Now subtitled "An Evening of Short Entertainments", Matchbox Theatre has been transported from book form last year to Hampstead Theatre’s main stage, set up in-the-round.
The transformation has been facilitated by the direction of Hamish McColl and the efforts of six versatile actors.
Now reduced to 23 entertainments, each averaging around five minutes in duration, it provides a rather bitty couple of hours. Many of the pieces feel as slight in the theatre as they did on the page, but pleasingly the best handful are very funny.
For the most part, McColl has faithfully taken the original pieces and worked with his actors to deliver them as written.
He comes into his own when slightly more adventurous. For example, as Esther Coles plays the ultimate bore in lengthy conversation with the local council, the director cleverly splits the one-sided dialogue into three parts, embracing other playlets while turning it into a running gag.
Similarly, Chris Larner, who originally appears from beneath the centre of a literally circular stage, benefits from actually playing the Contraphonium of the title.
Perhaps predictably for a man who spent so much of his life creating for the theatre, the selections that relate to the trade show the greatest perspicacity.
Outside Story, which was the pick of the original book, also tickles when played live. This is a double act featuring Tim Downie as a TV anchorman and Mark Hadfield playing his stressed reporter outside the National Theatre. The shtick is that the man on the ground is obliged to report straight-faced on events that sound suspiciously like the plot of a well-known play set in Denmark.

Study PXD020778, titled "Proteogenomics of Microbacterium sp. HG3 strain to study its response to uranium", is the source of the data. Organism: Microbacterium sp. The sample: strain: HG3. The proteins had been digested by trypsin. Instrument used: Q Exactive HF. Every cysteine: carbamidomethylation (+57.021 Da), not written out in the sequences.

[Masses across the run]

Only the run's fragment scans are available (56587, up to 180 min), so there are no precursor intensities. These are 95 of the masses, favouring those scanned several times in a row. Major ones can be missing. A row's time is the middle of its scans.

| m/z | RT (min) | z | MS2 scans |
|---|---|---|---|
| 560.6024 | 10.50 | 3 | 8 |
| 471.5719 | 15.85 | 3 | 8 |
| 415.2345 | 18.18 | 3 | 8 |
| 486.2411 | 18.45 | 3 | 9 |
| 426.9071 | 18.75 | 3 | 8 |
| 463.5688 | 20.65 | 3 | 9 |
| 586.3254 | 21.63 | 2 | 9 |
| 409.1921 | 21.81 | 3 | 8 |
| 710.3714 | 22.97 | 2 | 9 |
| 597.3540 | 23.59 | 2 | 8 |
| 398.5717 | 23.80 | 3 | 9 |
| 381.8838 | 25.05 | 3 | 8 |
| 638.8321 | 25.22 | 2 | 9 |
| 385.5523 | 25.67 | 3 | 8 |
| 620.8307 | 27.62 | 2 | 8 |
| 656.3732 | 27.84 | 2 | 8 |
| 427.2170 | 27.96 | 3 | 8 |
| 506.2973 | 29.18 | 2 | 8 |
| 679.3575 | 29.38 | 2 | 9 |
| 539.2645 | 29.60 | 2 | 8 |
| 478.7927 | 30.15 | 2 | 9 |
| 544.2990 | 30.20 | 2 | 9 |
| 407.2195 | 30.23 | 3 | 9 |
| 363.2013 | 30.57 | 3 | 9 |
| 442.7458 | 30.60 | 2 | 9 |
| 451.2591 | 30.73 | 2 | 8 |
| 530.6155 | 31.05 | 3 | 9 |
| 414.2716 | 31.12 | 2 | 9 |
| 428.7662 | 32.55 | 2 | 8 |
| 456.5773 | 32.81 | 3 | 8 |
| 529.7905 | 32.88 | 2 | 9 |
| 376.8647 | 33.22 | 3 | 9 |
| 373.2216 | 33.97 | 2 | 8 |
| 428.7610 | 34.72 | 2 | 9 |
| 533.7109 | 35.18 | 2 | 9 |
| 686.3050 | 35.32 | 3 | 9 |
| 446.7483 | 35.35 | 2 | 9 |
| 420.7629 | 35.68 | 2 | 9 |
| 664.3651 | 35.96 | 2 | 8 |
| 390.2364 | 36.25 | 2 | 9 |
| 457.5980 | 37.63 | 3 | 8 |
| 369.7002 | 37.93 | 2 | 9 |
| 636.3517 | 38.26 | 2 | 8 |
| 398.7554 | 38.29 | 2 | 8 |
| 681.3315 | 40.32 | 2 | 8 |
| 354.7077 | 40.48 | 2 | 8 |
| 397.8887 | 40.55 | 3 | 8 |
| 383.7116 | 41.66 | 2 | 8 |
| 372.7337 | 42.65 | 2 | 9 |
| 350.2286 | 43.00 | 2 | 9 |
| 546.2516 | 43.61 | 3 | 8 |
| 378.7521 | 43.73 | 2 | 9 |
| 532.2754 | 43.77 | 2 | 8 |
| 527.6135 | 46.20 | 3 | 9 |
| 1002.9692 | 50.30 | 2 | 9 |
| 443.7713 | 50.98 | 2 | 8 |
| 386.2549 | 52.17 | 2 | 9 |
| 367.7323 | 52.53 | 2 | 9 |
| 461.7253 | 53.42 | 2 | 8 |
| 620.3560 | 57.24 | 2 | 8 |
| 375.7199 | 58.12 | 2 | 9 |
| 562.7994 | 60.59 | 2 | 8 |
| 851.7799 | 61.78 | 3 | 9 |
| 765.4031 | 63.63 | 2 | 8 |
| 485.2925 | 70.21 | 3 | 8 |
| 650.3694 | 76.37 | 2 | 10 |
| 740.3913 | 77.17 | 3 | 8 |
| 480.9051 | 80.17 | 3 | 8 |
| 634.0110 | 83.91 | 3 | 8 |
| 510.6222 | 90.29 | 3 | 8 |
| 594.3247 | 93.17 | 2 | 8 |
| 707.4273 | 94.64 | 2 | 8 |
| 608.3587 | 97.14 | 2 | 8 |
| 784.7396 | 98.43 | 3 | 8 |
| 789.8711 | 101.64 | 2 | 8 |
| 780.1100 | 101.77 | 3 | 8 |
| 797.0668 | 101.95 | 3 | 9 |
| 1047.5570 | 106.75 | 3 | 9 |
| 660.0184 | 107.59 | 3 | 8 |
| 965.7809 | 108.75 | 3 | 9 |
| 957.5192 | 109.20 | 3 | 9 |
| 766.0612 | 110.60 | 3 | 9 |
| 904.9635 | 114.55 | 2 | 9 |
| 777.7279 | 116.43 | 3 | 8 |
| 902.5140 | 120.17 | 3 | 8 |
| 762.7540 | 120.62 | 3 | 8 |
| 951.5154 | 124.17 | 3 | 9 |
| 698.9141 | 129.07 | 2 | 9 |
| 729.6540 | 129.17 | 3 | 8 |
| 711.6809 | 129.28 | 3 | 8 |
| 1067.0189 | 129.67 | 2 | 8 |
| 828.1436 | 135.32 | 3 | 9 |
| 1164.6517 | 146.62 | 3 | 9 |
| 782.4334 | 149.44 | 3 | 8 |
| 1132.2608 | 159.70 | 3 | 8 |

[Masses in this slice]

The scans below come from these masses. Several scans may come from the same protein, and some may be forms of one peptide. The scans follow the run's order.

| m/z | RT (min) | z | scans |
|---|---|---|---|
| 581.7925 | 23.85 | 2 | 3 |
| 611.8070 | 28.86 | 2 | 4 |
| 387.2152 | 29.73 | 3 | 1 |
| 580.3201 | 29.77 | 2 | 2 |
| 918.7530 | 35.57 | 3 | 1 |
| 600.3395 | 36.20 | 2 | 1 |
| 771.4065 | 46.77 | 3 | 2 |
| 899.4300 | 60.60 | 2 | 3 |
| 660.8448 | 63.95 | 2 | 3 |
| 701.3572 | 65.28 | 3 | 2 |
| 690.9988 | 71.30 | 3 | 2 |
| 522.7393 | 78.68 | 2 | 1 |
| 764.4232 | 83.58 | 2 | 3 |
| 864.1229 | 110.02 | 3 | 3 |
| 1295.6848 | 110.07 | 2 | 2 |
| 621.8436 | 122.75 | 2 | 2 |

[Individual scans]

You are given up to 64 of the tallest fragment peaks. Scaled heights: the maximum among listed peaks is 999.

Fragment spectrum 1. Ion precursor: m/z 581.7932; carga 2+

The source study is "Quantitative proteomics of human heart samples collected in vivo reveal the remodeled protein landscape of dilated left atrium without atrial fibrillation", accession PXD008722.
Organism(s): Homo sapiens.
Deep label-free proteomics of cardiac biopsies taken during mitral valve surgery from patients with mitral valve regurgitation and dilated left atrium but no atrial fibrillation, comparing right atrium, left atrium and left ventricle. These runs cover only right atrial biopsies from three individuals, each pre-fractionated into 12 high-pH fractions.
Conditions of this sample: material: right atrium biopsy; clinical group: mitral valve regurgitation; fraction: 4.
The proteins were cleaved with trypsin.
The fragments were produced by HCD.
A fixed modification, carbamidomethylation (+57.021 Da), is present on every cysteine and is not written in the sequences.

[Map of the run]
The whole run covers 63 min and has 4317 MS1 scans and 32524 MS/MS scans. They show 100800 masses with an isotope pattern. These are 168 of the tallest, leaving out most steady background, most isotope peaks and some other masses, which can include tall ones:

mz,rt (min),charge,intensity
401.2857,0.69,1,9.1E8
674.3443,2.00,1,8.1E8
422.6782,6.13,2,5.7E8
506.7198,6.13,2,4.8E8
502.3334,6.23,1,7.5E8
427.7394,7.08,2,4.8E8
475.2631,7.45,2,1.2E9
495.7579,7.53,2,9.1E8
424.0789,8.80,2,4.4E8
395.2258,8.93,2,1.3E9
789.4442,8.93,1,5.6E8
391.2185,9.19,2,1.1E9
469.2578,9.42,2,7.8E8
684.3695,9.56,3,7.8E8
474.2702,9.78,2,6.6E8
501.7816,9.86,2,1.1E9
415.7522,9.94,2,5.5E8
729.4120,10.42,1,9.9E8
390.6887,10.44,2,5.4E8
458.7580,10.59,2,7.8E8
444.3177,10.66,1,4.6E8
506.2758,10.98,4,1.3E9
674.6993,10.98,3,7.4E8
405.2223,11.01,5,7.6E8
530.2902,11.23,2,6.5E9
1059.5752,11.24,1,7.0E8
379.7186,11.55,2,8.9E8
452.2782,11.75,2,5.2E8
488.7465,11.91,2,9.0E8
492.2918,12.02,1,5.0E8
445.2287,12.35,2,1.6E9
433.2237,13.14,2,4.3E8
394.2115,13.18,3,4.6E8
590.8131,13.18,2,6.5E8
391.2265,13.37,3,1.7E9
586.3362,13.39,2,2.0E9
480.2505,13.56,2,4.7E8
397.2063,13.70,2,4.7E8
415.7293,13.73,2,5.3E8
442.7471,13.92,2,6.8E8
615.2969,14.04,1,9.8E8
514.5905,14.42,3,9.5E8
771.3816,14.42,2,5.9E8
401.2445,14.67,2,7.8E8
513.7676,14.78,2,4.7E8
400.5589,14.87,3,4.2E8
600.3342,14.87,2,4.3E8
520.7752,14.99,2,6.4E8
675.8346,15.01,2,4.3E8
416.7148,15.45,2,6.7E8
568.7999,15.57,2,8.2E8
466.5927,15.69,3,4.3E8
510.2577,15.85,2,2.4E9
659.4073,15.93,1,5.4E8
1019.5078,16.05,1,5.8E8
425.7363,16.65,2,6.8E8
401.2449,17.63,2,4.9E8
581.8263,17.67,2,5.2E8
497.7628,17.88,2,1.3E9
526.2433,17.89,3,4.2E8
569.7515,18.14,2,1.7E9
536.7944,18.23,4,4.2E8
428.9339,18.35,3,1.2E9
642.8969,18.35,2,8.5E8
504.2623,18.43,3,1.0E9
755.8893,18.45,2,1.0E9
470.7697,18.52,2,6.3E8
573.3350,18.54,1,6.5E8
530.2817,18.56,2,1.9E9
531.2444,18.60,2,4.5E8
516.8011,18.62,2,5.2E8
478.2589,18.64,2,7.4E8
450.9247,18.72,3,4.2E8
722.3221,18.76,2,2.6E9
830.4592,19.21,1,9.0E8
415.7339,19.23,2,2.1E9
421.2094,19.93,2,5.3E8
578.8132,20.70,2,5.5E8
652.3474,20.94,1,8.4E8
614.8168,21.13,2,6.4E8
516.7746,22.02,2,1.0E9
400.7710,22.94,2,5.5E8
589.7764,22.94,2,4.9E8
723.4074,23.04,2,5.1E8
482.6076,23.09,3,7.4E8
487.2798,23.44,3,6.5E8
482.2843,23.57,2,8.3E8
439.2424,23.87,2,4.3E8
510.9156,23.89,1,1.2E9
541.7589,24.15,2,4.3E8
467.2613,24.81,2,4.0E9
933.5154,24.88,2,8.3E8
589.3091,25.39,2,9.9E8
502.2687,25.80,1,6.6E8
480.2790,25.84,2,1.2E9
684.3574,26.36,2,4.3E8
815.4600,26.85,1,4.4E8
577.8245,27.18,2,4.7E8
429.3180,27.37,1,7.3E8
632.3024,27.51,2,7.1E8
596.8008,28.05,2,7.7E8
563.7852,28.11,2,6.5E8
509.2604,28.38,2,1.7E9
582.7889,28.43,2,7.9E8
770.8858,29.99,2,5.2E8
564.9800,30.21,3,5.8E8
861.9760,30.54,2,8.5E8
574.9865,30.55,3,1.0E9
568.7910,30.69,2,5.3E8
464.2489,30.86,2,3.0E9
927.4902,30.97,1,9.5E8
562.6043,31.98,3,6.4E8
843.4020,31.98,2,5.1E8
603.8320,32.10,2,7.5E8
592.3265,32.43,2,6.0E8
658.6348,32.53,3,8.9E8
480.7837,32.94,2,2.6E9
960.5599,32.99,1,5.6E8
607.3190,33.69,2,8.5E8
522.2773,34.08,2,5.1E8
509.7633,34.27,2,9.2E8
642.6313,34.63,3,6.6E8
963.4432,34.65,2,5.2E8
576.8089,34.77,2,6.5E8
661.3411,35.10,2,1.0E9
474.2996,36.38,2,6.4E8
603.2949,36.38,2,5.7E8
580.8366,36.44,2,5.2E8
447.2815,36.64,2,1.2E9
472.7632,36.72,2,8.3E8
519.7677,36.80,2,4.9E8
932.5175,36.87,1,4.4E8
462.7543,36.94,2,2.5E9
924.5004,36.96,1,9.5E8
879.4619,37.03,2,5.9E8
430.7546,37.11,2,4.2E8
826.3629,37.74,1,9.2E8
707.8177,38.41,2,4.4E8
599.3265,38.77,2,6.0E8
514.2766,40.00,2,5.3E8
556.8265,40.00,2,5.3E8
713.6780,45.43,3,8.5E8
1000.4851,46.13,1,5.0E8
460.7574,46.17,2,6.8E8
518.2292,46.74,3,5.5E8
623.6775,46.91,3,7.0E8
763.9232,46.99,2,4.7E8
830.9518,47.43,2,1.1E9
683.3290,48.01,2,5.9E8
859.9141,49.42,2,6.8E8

Taking little more than a couple of minutes, Blackout Number, which metaphorically shines a light on scene shifters, got a very positive reaction from an audience well able to understand such things.
Interval/Memorial, taking place on either side of the, well, interval is particularly strong as the curtain raiser to the second half. Larner as a warm-up man/MC enthusiastically reports on events that took place during a mythical interval, interviewing a trio of typical theatre-goers who have each undergone life-changing experiences during their 15 minutes outside the auditorium.
The evening closes with a clever satire on the commercialisation of theatre and, by extension, society more generally. This features a pair of actors trying to go about their business in the classical play, while being asked to pander to the whims of sponsors and their misbehaving guests. It showcases the full cast, which is completed by Felicity Montagu and Nina Wadia.
While some parts of Matchbox Theatre gently amuse and others are really funny, the whole is too lightweight for a satisfying, full-scale production.
Reviewer: Philip Fisher